The goat: one who has completed one year according to the Hanafis, Malikis and Hanbalis, and according to the Shafi’is, one who has completed two years.

Cows: those who have completed two years according to the Hanafis, Shafi’is and Hanbalis, and according to the Malikis, those who have completed three years.

Camels: Those who have completed five years of age according to the Hanafis, Malikis, Shafi’is and Hanbalis.

The animal can be male or female but must be in good health and free from any defects.

Once the animal is chosen for sacrifice it is marked and cannot be substituted by another animal unless it is a better animal. The animal must treated with kindness, fed and cared for. It must not experience any fear or trauma before it is slaughtered.

Whose name is given when the sacrifice is made?

It is the Sunnah for the name of the person offering the sacrifice to have their mentioned when the sacrifice is done. If it is a sheep on behalf of the family, then the name of the father will be sufficient. If it is two sheep, one for the husband and one for the wife, then both their names would be mentioned. If it was a cow then each of the 7 names on whose behalf the sacrifice was made would be mentioned.

How much is one family/person required to sacrifice?

The sacrifice of one animal suffices a couple and their children. Therefore a sheep or goat would count as the Qurbani for a nuclear family.

A large animal such as a cow or camel would count as 7 qurbanis, so it would be accepted from 7 families.

If you cannot afford it but wish to do it, bearing in mind that it is not an obligation for you, and that it should not create an undue burden, you would be able pay for a share in it with another person.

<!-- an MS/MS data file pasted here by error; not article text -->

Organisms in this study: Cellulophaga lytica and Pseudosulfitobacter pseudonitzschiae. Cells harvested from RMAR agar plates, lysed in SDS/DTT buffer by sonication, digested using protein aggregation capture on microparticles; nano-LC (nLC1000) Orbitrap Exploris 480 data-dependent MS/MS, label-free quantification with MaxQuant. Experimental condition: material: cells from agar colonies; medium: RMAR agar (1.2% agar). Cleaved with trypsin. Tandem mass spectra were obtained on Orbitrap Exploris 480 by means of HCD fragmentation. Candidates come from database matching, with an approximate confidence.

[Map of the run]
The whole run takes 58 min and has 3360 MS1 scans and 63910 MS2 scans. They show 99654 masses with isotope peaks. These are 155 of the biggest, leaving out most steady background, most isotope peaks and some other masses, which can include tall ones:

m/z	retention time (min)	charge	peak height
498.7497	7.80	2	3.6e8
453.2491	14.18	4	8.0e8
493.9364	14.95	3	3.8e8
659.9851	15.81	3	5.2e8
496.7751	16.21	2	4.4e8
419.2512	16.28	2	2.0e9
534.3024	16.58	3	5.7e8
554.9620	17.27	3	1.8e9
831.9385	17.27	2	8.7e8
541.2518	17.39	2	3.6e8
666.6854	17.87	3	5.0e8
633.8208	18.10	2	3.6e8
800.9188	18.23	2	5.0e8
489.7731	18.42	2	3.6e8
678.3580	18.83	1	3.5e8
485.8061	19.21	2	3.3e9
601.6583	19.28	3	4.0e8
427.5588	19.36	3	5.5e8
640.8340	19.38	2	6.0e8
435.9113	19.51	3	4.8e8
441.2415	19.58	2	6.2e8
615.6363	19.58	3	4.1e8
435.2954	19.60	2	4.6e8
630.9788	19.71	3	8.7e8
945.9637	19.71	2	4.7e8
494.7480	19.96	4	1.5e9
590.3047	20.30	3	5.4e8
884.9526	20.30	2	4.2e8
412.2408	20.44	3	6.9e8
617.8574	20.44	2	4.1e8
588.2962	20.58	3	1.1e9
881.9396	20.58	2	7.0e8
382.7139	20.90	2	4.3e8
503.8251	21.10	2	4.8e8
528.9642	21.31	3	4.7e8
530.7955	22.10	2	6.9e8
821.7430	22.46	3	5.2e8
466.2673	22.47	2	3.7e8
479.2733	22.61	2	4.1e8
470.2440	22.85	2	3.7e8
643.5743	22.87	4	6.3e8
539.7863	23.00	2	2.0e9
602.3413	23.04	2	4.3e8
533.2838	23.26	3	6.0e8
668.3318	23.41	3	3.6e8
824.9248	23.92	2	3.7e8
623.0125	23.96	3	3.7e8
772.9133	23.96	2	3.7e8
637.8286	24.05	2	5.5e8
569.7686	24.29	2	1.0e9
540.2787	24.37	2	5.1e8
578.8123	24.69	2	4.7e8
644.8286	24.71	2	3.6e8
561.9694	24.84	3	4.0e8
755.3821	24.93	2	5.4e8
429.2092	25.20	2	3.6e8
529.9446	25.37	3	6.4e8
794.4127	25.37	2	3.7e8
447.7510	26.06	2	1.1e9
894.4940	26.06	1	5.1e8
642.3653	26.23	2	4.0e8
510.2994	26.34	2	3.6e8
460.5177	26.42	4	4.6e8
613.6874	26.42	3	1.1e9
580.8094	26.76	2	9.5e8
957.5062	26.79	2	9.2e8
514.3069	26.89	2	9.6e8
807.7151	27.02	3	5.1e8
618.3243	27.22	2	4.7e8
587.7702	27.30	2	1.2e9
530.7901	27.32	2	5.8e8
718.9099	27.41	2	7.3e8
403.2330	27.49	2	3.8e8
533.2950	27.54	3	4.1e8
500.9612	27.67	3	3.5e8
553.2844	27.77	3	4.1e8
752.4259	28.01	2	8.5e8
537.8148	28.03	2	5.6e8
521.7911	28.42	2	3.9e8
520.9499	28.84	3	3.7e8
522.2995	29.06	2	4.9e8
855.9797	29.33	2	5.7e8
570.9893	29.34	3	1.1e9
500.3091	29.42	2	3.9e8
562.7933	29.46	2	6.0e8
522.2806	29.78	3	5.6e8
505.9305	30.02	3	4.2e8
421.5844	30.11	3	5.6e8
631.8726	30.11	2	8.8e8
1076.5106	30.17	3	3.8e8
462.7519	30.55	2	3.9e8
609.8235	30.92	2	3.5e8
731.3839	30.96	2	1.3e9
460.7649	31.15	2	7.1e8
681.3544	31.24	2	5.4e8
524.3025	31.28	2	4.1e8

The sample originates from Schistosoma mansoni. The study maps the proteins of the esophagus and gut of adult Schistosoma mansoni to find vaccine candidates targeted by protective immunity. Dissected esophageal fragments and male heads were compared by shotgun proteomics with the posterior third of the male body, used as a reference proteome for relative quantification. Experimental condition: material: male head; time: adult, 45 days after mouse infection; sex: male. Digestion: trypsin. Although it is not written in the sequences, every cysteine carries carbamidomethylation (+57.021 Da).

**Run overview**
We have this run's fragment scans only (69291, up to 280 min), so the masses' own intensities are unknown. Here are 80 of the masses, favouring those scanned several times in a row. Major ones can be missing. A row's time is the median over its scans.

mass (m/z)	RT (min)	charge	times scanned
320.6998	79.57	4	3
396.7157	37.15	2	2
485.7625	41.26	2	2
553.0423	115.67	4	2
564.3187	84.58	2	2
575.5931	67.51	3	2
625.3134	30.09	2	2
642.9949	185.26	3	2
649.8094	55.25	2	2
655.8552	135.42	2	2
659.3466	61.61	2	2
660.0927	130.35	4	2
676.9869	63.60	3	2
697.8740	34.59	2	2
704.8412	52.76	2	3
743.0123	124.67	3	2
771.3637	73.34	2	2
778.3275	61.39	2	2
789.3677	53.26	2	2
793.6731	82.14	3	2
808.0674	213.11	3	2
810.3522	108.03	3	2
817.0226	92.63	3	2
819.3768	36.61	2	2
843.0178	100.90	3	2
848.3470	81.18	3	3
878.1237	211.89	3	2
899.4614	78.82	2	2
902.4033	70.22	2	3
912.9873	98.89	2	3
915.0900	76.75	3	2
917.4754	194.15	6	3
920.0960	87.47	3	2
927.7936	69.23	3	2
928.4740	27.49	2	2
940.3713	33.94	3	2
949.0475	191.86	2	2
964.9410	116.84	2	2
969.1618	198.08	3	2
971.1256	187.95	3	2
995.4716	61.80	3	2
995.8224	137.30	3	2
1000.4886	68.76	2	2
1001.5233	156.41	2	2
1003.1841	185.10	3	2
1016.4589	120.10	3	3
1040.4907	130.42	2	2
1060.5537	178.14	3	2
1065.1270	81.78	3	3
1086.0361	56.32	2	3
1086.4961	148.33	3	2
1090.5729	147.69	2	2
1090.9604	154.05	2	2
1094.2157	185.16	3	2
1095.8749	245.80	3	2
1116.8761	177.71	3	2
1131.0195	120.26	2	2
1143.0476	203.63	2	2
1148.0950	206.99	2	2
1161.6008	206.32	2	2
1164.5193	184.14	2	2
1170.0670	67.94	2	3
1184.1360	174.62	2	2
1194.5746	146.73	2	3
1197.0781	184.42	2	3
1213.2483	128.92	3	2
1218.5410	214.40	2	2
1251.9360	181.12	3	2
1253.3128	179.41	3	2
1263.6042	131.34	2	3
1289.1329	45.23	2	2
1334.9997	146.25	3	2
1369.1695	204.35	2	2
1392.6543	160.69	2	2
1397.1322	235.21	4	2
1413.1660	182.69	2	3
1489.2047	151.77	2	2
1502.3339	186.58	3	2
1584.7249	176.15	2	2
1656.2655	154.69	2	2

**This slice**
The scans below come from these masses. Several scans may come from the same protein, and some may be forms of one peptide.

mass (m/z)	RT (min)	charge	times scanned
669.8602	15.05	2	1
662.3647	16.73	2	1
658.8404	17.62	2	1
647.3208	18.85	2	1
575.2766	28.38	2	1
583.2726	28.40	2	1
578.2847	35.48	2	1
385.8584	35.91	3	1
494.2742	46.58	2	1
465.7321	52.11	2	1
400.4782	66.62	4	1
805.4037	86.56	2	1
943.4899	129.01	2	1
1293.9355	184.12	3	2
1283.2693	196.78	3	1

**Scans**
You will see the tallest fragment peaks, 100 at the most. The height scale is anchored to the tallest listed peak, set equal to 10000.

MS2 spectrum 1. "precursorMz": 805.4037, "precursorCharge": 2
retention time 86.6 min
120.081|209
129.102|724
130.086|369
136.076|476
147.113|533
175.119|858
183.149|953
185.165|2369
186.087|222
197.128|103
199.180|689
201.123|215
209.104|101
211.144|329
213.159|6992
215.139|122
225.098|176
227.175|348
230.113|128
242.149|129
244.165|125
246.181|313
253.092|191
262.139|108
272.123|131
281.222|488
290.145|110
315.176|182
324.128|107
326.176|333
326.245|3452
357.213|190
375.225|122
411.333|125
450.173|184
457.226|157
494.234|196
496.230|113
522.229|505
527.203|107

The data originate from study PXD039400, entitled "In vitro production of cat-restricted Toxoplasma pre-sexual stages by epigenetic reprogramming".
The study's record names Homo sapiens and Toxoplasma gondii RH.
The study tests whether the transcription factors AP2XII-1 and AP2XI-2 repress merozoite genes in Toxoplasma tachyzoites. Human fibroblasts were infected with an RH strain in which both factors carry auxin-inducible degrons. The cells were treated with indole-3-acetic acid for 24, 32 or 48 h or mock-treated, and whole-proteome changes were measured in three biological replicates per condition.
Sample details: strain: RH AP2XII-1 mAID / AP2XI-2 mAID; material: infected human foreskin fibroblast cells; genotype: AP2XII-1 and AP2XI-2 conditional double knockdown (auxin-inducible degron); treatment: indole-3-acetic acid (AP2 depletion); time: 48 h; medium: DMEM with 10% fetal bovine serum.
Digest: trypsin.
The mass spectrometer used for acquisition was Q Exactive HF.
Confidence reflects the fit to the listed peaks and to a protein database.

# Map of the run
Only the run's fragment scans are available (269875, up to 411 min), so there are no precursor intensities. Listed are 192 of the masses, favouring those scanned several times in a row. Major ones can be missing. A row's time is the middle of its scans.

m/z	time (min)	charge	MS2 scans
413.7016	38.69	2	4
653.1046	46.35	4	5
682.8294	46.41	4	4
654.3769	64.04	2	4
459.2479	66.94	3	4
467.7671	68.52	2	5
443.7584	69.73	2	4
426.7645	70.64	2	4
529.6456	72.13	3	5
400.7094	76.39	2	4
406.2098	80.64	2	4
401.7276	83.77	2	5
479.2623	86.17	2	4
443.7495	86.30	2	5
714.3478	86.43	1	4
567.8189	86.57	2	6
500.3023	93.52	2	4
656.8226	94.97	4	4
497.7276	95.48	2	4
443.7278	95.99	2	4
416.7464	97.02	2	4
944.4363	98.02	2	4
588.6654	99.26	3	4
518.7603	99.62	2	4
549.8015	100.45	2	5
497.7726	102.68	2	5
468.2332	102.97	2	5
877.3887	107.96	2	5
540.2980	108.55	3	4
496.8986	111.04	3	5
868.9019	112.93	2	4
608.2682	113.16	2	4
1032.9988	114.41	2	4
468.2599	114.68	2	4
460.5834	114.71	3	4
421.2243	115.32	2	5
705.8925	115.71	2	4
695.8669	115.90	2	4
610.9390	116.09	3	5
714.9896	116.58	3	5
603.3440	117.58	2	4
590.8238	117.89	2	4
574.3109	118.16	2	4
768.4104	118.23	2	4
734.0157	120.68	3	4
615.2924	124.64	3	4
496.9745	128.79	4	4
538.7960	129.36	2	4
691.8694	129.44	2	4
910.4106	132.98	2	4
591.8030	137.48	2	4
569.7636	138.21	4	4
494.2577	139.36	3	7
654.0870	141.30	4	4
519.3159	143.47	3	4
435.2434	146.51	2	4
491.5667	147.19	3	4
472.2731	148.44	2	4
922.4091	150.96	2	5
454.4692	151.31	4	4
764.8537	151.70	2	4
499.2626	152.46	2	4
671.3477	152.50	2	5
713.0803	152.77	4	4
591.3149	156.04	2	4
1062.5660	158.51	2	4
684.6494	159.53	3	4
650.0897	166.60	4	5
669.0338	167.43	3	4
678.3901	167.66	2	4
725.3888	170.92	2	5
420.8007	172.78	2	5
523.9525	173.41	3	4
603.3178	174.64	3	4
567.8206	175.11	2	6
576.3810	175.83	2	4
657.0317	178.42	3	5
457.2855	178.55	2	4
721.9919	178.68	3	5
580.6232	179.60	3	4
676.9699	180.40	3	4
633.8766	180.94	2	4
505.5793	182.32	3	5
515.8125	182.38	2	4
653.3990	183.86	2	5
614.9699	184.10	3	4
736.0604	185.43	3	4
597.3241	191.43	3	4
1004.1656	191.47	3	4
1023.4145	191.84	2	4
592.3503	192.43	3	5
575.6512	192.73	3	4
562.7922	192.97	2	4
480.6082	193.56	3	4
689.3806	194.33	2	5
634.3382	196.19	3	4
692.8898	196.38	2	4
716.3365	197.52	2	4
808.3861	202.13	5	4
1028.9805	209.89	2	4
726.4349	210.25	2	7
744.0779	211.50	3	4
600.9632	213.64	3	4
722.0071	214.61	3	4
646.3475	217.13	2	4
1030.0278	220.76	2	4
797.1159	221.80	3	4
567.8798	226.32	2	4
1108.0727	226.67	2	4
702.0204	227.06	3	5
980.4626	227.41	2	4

No part of the animal must be sold, not even the skin. The butcher must not be paid from a share of the animal, though you may gift him a portion.

Can you do multiple qurbani?

Yes. You can buy as many animals / shares as you like. You may offer a sacrifice per family member, and also for loved ones who have passed away. It earns more reward if you give more, though the requirement is only one animal per family.

The Prophet (peace be on him) himself carried out multiple Qurbanis for himself and the Ummah. He used to sacrifice two animals every year, one on behalf of himself and the members of his household, and the other on behalf of his Ummah.

Can you do qurbani for someone who is alive?

Yes you can gift the qurbani for someone who is alive.

Can you do qurbani on behalf of the deceased?

Yes. This is a very blessed act to do for them.

The Hanbali fuqaha’ have stated that the reward for sacrifice reaches the deceased and benefits them, as giving charity on their behalf does.

It is not part of the sunnah to do this, because the Prophet (peace be upon him) did not offer a sacrifice specifically on behalf of any of his deceased loved ones. And it is not narrated that any of his companions offered a sacrifice on behalf of any of their deceased loved ones.

Can you give qurbani on behalf of Prophet Muhammad (peace be on him)?

These is a difference of opinion. The reward of following the sunnah goes to the Prophet (peace be on him) but if you wish to make a sacrifice on his behalf you may do so, as he made a sacrifice on behalf of himself and on behalf of his ummah.

فقد روى الإمام أحمد وأبو يعلى في مسنديهما وغيرُهما بسند صحيح حديثَ جابر في حجة الوداع وفيه: وكان جماعة الهدي الذي أتى به النبي صلى الله عليه وسلم والذي أتي به عَلِيٌّ مائةً، فنحر رسول الله صلى الله عليه وسلم بيده ثلاثة وستين، وأعطى عليا فنحر ما غبر وأشركه في هديه.

Imam Ahmad and Abu Ya’la narrated in their Musnad in a good chain of transmitters Hadith Jabir about the Farewell Hajj , that:

The number of camels which the Prophet (peace be upon him) prepared for sacrifice were 100, he slaughtered 63 in his own hand and gave Ali to slaughter the rest.

Who is the meat distributed to?

After the livestock animal has been sacrificed, its meat is divided into three equal portions – one for the individual performing Qurbani, one for the family of the Muslim who provided the animal, and one for the poor and needy.

Aishah (may Allah be pleased with her) reported about the Prophet (peace be on him):